The Benefits of a Chimney Liner

by | Jul 17, 2017 | Chimney | 6 comments

I recently read some comments from homeowners about what a difference it made when they got their chimney relined.

Better Draft

One guy had such bad drafting problems that he was going to get rid of his woodstove but then decided to try the liner. It helped so much that his stove now has a very strong draft and he wouldn’t dream of parting with it.

In this situation the homeowner had an oversized masonry flue. When the flue is too large for the appliance the draft slows down, allowing the flue gases to cool as they move through this “too large” area. Droplets of creosote may condense out of the smoke and stick to walls of the flue along the way. If the draft is slow, then the appliance won’t burn well either.

When an insulated liner was put in this flue, it was sized properly for the appliance. The flue warmed up more quickly; draft was established sooner and was strong enough for the homeowner to now need to damp it down slightly.

Burn Less Fuel

Another person who had their chimney relined said that they burn less wood as a result of their new insulated liner. A woodstove combined with a too large flue will have a sluggish draft. It takes more wood to heat the stove up and keep the draft established. When a properly sized insulated liner is installed it right-sizes the installation and less wood is required.

It’s the same principle for gas or oil fired appliances. However, you will be more likely to notice a problem if a gas appliance is being vented into a large chimney. For every cubic foot of gas burned, the flue gases carry approximately two cubic feet of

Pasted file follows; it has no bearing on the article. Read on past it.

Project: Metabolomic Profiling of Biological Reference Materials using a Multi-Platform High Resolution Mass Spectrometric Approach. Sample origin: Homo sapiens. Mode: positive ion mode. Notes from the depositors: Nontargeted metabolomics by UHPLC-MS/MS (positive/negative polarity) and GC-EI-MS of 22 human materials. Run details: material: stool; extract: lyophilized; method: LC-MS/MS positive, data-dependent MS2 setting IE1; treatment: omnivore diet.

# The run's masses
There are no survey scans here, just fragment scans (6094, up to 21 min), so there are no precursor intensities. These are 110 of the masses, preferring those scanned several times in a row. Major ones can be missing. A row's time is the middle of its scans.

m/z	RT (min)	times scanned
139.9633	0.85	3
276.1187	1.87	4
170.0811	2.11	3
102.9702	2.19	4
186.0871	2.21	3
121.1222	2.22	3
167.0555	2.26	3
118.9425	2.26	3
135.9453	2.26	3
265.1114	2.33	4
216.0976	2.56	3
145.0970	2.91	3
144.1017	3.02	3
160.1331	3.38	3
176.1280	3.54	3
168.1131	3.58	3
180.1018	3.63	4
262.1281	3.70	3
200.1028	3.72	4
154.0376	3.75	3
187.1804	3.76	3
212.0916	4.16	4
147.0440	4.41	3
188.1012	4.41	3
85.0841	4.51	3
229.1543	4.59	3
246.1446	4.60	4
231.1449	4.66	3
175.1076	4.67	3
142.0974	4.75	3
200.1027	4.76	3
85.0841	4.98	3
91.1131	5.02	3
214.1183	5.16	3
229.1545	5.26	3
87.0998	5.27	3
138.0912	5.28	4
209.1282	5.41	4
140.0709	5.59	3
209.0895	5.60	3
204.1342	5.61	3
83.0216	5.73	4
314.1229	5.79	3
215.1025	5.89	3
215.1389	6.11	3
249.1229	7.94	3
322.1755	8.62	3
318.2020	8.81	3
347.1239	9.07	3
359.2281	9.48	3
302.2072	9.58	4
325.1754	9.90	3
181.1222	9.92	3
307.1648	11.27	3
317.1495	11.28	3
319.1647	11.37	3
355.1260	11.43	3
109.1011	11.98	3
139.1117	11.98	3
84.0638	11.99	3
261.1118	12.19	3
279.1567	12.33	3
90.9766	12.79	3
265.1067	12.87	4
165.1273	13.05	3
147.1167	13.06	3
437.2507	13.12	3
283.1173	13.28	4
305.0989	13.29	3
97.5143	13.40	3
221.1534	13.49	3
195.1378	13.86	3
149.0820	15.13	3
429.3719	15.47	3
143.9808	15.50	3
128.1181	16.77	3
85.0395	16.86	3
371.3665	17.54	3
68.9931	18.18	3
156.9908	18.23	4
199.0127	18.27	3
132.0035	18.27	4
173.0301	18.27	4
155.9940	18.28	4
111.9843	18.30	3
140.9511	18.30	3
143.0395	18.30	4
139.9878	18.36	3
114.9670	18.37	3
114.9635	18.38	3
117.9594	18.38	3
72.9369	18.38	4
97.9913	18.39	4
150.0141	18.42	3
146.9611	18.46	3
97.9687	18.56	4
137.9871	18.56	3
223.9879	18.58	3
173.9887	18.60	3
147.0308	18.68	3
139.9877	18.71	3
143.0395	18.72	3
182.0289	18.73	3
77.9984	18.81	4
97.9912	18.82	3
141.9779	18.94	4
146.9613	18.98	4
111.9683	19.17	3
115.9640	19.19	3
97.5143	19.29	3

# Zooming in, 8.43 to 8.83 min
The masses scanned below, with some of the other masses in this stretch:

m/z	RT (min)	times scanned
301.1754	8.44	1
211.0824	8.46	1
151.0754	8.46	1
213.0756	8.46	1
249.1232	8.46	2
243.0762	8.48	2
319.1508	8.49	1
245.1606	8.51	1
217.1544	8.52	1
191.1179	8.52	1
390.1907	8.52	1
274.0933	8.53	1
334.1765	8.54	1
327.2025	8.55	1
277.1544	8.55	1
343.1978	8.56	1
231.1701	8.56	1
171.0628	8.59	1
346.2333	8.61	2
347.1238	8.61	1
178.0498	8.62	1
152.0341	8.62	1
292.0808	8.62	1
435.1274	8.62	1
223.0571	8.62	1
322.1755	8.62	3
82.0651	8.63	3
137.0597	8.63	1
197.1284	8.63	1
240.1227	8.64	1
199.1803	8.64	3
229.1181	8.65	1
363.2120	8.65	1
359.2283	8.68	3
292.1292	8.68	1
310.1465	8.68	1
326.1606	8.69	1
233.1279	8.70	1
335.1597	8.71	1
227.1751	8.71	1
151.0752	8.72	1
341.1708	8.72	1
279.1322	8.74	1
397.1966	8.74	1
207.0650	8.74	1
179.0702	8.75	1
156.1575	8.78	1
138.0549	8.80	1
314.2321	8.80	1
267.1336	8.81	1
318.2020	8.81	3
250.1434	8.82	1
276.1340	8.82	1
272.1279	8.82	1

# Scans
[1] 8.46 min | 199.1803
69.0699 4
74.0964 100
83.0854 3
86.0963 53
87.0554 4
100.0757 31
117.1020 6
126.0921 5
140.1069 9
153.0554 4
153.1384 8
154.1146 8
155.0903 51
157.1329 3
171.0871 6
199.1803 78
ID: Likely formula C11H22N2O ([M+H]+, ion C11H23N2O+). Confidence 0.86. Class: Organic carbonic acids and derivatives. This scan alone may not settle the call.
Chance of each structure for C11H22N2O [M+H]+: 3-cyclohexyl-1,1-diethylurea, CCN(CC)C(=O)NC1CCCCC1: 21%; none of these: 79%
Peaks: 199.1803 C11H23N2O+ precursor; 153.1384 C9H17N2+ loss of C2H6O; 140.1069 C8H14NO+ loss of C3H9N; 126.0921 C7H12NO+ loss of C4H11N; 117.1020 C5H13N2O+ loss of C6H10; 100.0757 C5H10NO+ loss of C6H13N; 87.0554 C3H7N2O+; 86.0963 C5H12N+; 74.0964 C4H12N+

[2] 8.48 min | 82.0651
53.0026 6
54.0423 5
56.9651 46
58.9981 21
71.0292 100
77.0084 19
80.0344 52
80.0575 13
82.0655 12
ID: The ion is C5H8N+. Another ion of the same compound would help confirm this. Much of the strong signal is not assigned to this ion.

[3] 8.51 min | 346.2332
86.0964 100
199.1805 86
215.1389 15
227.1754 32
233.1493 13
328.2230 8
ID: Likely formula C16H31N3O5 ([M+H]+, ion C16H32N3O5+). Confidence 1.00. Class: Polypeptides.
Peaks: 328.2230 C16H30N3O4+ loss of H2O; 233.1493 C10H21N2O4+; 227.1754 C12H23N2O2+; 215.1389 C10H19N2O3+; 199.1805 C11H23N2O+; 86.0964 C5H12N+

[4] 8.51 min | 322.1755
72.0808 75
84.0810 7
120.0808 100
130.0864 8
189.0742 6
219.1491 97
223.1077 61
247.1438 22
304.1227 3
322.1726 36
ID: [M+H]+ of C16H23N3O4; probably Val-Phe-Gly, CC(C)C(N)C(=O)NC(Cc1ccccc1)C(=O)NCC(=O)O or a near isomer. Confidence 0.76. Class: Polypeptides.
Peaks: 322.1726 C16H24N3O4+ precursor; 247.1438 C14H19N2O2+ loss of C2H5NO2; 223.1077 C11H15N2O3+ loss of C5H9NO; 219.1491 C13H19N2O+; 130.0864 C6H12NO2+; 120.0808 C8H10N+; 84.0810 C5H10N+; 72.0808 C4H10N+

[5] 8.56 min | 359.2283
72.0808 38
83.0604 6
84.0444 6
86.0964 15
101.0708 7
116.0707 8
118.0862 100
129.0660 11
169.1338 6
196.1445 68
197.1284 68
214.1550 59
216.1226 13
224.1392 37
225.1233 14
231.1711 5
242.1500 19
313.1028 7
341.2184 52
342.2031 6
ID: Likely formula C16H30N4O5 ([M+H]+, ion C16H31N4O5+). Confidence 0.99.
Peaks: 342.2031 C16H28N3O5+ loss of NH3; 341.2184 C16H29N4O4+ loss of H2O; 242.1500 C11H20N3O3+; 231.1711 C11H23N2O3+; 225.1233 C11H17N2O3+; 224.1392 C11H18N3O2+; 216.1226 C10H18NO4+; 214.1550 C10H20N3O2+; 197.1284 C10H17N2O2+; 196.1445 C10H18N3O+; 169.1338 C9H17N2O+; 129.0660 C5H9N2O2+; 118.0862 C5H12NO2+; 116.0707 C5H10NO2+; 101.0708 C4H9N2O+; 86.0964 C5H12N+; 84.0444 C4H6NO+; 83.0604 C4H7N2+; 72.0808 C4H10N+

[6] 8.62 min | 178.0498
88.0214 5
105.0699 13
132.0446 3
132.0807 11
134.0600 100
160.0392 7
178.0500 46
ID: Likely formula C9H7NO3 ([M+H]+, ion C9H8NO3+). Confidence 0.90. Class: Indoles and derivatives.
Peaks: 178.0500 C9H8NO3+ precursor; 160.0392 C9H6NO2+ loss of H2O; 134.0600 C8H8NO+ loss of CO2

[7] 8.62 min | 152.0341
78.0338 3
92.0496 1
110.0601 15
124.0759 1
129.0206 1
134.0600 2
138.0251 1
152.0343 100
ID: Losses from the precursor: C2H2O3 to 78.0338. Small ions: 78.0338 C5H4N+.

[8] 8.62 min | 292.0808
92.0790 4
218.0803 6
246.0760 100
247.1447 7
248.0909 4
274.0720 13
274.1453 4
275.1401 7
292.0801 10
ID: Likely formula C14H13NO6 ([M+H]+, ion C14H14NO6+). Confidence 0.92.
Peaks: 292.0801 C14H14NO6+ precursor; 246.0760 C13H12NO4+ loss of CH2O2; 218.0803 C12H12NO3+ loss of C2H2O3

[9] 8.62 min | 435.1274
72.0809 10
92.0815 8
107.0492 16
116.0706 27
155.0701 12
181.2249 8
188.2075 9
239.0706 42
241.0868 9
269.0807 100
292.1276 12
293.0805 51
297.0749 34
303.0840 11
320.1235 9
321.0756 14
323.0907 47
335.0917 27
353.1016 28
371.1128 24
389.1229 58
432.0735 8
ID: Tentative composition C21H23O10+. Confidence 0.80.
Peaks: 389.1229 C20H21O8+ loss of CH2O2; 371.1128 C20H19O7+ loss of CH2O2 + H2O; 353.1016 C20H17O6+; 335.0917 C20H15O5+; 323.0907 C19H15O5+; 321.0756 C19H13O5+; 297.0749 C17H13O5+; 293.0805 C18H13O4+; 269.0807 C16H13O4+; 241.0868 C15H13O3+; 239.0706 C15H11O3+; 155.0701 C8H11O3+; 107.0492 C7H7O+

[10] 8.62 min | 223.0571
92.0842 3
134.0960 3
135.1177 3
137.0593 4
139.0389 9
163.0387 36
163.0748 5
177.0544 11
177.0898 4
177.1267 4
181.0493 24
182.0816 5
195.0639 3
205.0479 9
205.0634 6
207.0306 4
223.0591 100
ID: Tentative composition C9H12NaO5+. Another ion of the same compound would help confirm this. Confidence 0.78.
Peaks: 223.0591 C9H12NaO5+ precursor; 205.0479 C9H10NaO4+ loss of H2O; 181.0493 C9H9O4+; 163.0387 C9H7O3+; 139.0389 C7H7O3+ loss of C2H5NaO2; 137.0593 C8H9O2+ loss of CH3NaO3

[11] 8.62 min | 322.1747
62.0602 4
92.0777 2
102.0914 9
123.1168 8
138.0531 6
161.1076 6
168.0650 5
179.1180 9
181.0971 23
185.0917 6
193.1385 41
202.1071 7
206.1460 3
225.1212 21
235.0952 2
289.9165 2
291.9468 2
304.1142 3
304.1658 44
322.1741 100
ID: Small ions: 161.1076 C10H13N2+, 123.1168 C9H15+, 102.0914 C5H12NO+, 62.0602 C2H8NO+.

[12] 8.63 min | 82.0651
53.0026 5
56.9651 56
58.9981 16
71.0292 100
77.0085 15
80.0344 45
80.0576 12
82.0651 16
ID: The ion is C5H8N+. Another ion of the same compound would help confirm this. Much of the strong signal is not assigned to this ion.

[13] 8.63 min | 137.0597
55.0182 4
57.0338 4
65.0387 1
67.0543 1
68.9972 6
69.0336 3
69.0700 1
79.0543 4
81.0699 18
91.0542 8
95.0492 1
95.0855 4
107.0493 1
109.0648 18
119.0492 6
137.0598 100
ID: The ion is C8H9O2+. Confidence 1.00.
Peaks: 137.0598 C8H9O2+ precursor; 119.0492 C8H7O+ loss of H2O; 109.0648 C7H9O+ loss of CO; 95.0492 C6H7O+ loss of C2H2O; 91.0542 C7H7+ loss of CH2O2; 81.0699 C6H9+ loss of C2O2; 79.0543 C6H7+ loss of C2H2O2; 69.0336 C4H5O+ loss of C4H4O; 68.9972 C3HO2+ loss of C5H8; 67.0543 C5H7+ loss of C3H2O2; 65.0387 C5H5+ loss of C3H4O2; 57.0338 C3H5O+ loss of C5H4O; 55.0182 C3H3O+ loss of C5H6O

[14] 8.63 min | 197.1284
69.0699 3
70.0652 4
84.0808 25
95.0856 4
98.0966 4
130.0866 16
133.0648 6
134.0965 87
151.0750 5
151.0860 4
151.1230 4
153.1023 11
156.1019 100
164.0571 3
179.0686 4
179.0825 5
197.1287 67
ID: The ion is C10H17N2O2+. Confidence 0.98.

water vapor. If everything is sized properly this water vapor usually exits the flue in the form of steam. If the flue is too large and cools down too quickly, the result can be moisture that appears in the form of white staining, peeling wallpaper, wet plaster or drywall and even mold.

Another benefit of an insulated liner, especially for oil and gas, is that when these appliances cycle off the insulated liner will stay warmer longer. This results in shorter warm up time, a warmer flue and more efficiency.


The most important reason for relining is safety. A flue that is not properly sized can result in venting problems. If the chimney is unlined it could be deemed unsafe to use. Codes and standards were developed to address problems with existing structures to prevent future problems with new construction. If you can get your chimney relined and upgraded it will make it a lot safer for you and your family.


Bringing your chimney up to code is also a wise investment. A liner provides a barrier between the flue gases and the chimney structure. This helps to protect the chimney and walls against the chimney from water or heat damage. In fact, most building codes require a chimney to be brought up to code if the home is sold. Selling a home with a lined flue will add more value to the home.

For instance, a working and up-to-code fireplace may increase the value of a home approximately $5000-$10,000 or more. But if the fireplace has a broken or damaged flue and isn’t in working condition the home value may be decreased. If the seller installs a liner and the fireplace is now in working condition, the increased value of the fireplace may get your money back and then some.

Chimneys should be lined for many different reasons. Investment in a chimney liner may pay off by increasing energy efficiency and the value of your home. In most cases you will save money on future repairs. Your chimney professional can provide you with the benefits specific to your chimney situation.

Karen Lamansky has been involved with the hearth industry for over 20 years and is the author of “Fireplace Design Ideas” published by Creative Homeowner.